Taking a space walk
There’s a bit of a standing joke in my household that spatial awareness is not my strongest suit! I’m no map reader and can be pretty clumsy at times. I also don’t feel confident at judging distance which makes me a cautious driver.
Traditionally, spatial awareness refers to our ability to be aware of objects in space and our body’s position in relation to them.
For the purpose of this article, I’m going to turn the traditional definition around a little, Here, I’m going to consider, from the perspective of coaching in particular, how different kinds of space can help enhance our awareness of our self and others. Spatial awareness.
Taking a space walk
Have you ever thought about the effects that different spaces can have for us at different times?
Perhaps you’ve noticed you’re drawn to particular types of place when you’re holding a certain emotion, problem or idea?
For example, maybe you’re drawn to high and open spaces when you want to invite in creativity (I know I generate my best ideas and decisions when I’m walking on the gritstone edges of the Peak District!) Or perhaps, if you’re feeling a sense of vulnerability, these spaces can feel overwhelming and a more contained space, woodland perhaps, brings the sense of safety which supports your wellbeing.
Connect and tune-in
When we tune in to how we are in different kinds of space, we grow our self-awareness and are provided with the opportunity to know things not only consciously and in our heads but unconsciously and somatically too. As Martin Jordan in Nature and Therapy (2015) suggests, ‘The outdoor environment has the capacity to mobilise different affects in relation to internal worlds’.
When you want to build your awareness in different kinds of space, you might want to ask yourself:
How is this space serving me right now?
How am I supported or nourished in this space?
How does the space challenge me?
Is there another space I’d like to be?
What do I know now?
Being aware of the impact of the space we’re in enables us to work with and manage our ‘state’, our wellness, the quality of our thinking and our ability to make good decisions. It can enhance our sense of agency.
When we understand that our ‘spatial awareness’ has an impact on how we are and what we know, we recognise that this is true also for those we’re coaching.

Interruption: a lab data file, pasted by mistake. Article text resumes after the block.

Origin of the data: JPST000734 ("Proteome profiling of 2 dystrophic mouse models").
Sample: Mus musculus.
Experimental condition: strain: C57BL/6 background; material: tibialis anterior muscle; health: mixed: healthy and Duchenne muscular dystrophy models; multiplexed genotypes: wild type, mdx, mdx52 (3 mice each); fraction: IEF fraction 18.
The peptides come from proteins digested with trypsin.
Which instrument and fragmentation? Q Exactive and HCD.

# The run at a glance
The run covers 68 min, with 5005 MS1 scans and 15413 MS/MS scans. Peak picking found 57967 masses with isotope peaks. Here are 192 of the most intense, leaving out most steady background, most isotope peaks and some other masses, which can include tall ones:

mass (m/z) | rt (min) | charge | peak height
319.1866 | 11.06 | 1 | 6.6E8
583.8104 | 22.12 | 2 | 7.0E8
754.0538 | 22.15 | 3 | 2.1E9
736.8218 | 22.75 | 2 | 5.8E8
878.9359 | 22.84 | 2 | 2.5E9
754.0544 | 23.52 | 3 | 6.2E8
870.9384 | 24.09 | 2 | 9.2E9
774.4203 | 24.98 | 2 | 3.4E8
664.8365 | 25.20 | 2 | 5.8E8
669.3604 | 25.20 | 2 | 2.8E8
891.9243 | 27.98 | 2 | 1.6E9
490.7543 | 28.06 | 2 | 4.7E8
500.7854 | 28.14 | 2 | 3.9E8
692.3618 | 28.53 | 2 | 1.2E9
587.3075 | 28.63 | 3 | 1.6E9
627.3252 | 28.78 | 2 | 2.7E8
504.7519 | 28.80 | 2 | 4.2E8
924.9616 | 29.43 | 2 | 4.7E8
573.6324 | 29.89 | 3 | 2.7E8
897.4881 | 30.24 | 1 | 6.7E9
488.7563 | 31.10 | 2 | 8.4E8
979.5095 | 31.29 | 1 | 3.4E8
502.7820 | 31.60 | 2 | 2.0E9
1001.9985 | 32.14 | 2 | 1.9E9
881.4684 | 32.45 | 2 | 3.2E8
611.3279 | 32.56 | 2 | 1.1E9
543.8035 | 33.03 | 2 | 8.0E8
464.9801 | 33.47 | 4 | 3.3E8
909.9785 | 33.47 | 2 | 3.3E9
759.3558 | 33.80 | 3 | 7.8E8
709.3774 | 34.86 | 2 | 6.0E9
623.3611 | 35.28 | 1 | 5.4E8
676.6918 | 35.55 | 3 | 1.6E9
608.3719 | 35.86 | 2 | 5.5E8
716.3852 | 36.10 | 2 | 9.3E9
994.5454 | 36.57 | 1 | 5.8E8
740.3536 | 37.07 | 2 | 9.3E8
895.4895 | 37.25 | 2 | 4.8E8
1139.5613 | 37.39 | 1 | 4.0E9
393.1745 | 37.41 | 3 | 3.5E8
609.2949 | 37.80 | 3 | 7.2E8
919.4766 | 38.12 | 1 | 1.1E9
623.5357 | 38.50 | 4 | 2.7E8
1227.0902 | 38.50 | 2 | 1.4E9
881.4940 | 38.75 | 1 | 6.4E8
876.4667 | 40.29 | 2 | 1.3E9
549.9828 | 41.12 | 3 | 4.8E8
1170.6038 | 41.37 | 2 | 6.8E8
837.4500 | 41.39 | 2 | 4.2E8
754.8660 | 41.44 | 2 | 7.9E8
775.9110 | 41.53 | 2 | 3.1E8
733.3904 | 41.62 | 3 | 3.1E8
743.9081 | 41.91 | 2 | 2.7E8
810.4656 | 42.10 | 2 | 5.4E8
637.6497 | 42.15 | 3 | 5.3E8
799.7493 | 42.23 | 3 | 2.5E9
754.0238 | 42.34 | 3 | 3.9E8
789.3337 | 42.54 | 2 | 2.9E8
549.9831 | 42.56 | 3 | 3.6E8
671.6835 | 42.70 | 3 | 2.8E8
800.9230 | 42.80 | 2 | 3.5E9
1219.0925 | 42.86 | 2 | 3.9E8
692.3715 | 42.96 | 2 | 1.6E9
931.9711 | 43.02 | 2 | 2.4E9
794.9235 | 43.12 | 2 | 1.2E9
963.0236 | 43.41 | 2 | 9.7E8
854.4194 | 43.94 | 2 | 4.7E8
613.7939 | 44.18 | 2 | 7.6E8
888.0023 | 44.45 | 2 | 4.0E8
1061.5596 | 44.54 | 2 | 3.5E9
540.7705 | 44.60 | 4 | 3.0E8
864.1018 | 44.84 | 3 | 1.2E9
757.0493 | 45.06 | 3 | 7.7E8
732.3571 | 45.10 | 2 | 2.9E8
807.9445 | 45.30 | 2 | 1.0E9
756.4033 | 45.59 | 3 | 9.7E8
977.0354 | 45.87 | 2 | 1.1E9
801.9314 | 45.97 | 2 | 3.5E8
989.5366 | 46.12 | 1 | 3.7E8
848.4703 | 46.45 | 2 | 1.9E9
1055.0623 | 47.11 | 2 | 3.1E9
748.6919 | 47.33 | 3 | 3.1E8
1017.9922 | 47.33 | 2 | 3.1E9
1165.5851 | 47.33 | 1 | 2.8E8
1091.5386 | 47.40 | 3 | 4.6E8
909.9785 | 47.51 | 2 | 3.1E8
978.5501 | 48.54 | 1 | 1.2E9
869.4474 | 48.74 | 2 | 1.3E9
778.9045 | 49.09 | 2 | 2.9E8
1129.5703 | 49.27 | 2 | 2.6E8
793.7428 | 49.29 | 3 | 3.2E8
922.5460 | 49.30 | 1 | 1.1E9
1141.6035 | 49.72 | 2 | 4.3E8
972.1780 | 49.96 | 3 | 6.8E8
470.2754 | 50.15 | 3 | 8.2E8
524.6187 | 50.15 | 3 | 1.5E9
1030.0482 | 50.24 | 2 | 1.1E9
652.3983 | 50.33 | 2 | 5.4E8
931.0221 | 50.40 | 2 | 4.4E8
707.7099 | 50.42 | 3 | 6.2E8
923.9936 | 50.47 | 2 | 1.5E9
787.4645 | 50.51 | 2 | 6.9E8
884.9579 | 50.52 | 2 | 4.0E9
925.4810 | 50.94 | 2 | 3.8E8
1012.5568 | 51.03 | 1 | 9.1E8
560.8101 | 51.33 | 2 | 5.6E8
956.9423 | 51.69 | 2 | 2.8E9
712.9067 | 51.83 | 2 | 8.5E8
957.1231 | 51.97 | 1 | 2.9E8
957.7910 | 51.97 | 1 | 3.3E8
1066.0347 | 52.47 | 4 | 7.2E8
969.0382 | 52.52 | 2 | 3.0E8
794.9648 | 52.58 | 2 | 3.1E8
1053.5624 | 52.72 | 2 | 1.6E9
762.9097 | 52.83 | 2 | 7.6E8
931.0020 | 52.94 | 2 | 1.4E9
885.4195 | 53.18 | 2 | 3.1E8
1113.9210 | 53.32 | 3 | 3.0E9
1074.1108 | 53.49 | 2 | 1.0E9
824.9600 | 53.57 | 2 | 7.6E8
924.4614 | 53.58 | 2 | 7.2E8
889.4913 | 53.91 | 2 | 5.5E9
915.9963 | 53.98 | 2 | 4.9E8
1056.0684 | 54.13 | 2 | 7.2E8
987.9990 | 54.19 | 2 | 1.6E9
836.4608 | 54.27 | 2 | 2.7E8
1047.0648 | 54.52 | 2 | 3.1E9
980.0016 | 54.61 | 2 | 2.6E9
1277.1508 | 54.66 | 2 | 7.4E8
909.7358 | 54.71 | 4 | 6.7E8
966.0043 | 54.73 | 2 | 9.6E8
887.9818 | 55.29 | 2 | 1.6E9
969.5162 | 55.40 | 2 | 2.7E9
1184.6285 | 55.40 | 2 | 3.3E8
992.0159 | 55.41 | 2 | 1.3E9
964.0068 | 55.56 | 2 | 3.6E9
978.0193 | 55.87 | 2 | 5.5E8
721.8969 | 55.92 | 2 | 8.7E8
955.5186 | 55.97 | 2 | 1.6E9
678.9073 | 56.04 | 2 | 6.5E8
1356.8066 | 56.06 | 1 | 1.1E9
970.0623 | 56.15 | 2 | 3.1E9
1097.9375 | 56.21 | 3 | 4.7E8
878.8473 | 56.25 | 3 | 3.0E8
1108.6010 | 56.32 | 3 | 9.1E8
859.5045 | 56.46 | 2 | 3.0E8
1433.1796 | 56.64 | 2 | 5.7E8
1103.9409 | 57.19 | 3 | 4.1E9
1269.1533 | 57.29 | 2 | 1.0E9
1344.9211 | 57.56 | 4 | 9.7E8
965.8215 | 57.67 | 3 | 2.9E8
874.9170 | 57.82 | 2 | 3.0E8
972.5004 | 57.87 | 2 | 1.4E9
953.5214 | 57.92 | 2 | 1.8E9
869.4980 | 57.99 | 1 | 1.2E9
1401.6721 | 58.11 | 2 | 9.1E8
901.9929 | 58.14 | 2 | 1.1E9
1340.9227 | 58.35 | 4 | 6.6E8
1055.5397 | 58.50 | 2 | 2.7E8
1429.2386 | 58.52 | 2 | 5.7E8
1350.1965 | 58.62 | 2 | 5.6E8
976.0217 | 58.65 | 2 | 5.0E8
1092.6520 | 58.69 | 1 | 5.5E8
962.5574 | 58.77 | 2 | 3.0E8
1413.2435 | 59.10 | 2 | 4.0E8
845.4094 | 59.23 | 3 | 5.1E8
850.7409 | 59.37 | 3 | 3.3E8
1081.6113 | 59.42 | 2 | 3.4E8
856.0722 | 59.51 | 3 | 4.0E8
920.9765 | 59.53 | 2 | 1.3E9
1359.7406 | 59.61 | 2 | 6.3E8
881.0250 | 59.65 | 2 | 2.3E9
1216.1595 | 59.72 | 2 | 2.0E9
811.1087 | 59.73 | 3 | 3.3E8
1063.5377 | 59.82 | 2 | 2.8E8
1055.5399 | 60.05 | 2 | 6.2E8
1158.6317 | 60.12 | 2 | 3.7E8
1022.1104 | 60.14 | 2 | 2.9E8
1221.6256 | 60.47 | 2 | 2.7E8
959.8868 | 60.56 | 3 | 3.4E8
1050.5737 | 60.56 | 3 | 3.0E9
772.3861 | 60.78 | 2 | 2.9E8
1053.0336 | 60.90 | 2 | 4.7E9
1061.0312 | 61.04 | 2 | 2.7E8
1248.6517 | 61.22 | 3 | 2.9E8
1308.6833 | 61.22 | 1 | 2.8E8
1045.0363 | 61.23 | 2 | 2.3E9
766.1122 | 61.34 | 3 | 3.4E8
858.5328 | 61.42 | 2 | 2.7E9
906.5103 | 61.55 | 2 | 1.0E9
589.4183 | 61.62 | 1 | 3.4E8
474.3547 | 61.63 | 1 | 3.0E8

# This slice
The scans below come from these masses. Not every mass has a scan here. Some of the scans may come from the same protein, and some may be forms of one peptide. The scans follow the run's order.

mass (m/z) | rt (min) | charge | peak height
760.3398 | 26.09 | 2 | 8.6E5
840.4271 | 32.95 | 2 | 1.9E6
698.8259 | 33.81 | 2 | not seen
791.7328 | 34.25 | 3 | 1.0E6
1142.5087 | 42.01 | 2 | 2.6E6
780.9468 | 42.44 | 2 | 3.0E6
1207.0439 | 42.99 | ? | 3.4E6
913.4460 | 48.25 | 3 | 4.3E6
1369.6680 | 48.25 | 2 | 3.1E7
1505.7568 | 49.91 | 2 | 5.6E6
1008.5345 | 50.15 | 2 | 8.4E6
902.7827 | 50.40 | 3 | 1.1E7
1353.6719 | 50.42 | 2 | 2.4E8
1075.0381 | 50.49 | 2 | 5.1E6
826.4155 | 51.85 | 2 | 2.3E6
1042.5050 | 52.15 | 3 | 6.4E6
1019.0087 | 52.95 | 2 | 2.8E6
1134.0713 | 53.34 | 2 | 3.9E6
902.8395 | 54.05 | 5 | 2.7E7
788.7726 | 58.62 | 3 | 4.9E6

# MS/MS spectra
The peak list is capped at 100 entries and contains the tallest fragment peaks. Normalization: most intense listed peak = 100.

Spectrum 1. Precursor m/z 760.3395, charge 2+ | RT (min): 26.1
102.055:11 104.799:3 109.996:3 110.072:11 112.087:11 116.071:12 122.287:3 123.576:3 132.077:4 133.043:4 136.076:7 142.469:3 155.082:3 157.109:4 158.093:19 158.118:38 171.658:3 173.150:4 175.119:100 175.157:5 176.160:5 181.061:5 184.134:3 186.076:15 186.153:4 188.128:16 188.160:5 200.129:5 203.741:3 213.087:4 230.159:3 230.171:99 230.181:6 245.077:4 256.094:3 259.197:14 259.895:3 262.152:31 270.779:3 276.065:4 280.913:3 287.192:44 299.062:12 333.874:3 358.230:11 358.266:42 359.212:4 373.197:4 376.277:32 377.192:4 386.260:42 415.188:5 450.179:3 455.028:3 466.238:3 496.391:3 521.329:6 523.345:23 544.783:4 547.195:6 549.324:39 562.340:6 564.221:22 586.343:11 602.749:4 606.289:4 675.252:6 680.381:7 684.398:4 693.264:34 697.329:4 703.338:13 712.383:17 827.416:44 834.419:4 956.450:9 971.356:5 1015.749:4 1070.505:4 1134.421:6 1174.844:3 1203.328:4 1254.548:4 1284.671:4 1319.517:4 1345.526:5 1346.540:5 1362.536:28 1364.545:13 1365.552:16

There are practical implications for this when we take our coaching conversations outside.
Finding a setting with options is useful. There are a couple of places local to me which afford my clients open space, height, the cover of trees, water, bridges, light and shade. We can check-in at the start of the session and as a coach, I can be led by their needs to move to a space which best supports their state and their desired outcome.
Led consciously or sometimes unconsciously by the coachee, using space in this way is a powerful support to the coaching process. It is as though there is an additional coach present.
I’ve created an exercise to help you explore the effects different kinds of space can have.
When you’ve had a go, I’d love to know how you found your experience in the comments at the bottom of this article.
- Identify 3-5 different types of outdoor space, for example, woodland, an open space, a valley or high point, beneath a tree or next to a building or beside water.
- Take yourself out for a walk around those spaces.
- Take with you this short mindfulness exercise via a phone and some headphones for example, a notebook and pen, or a voice recorder.
- The mindfulness exercise will serve as a guide to help you consider the physical, emotional and cognitive effects each space has for you.
- After you have visited each space, make a note of the following:
- What was the effect of each space for you physically, emotionally, mentally?
- How was the space of service to you?
- How was the space supportive / challenging?
- Did you notice any change in your response to the space over time or as the environment/landscape shifted e.g. a change in the weather or temperature, in people or animals/birds coming and going, in leaves rustling etc.?
- What new knowledge do you have now?
- How will you understand the (potential) effects of space for a) you and, if relevant for you b) your coaching clients?
- How could you use space to help you and your coaching clients access their own resourcefulness?
- Is there anything else…?
A simplified space walk
In short, the process becomes:
- How am I in my body, emotionally and in my mind?
- How do I want to be?
- What do I want to think about or what is my goal?
- What kind of space would be useful for me right now?
- Mindfully settle into the space. Breathe. Move slowly and purposefully. Settle.
- What is going on for me now as I spend time here?
- What is this space helping me to know in this moment?
- Is there somewhere else I’d like to be?
- What do I know now?
- What is my emergent knowledge over the hours, days and weeks to come?
I’d love to know how your space walk went! Please share your thoughts in the comments below.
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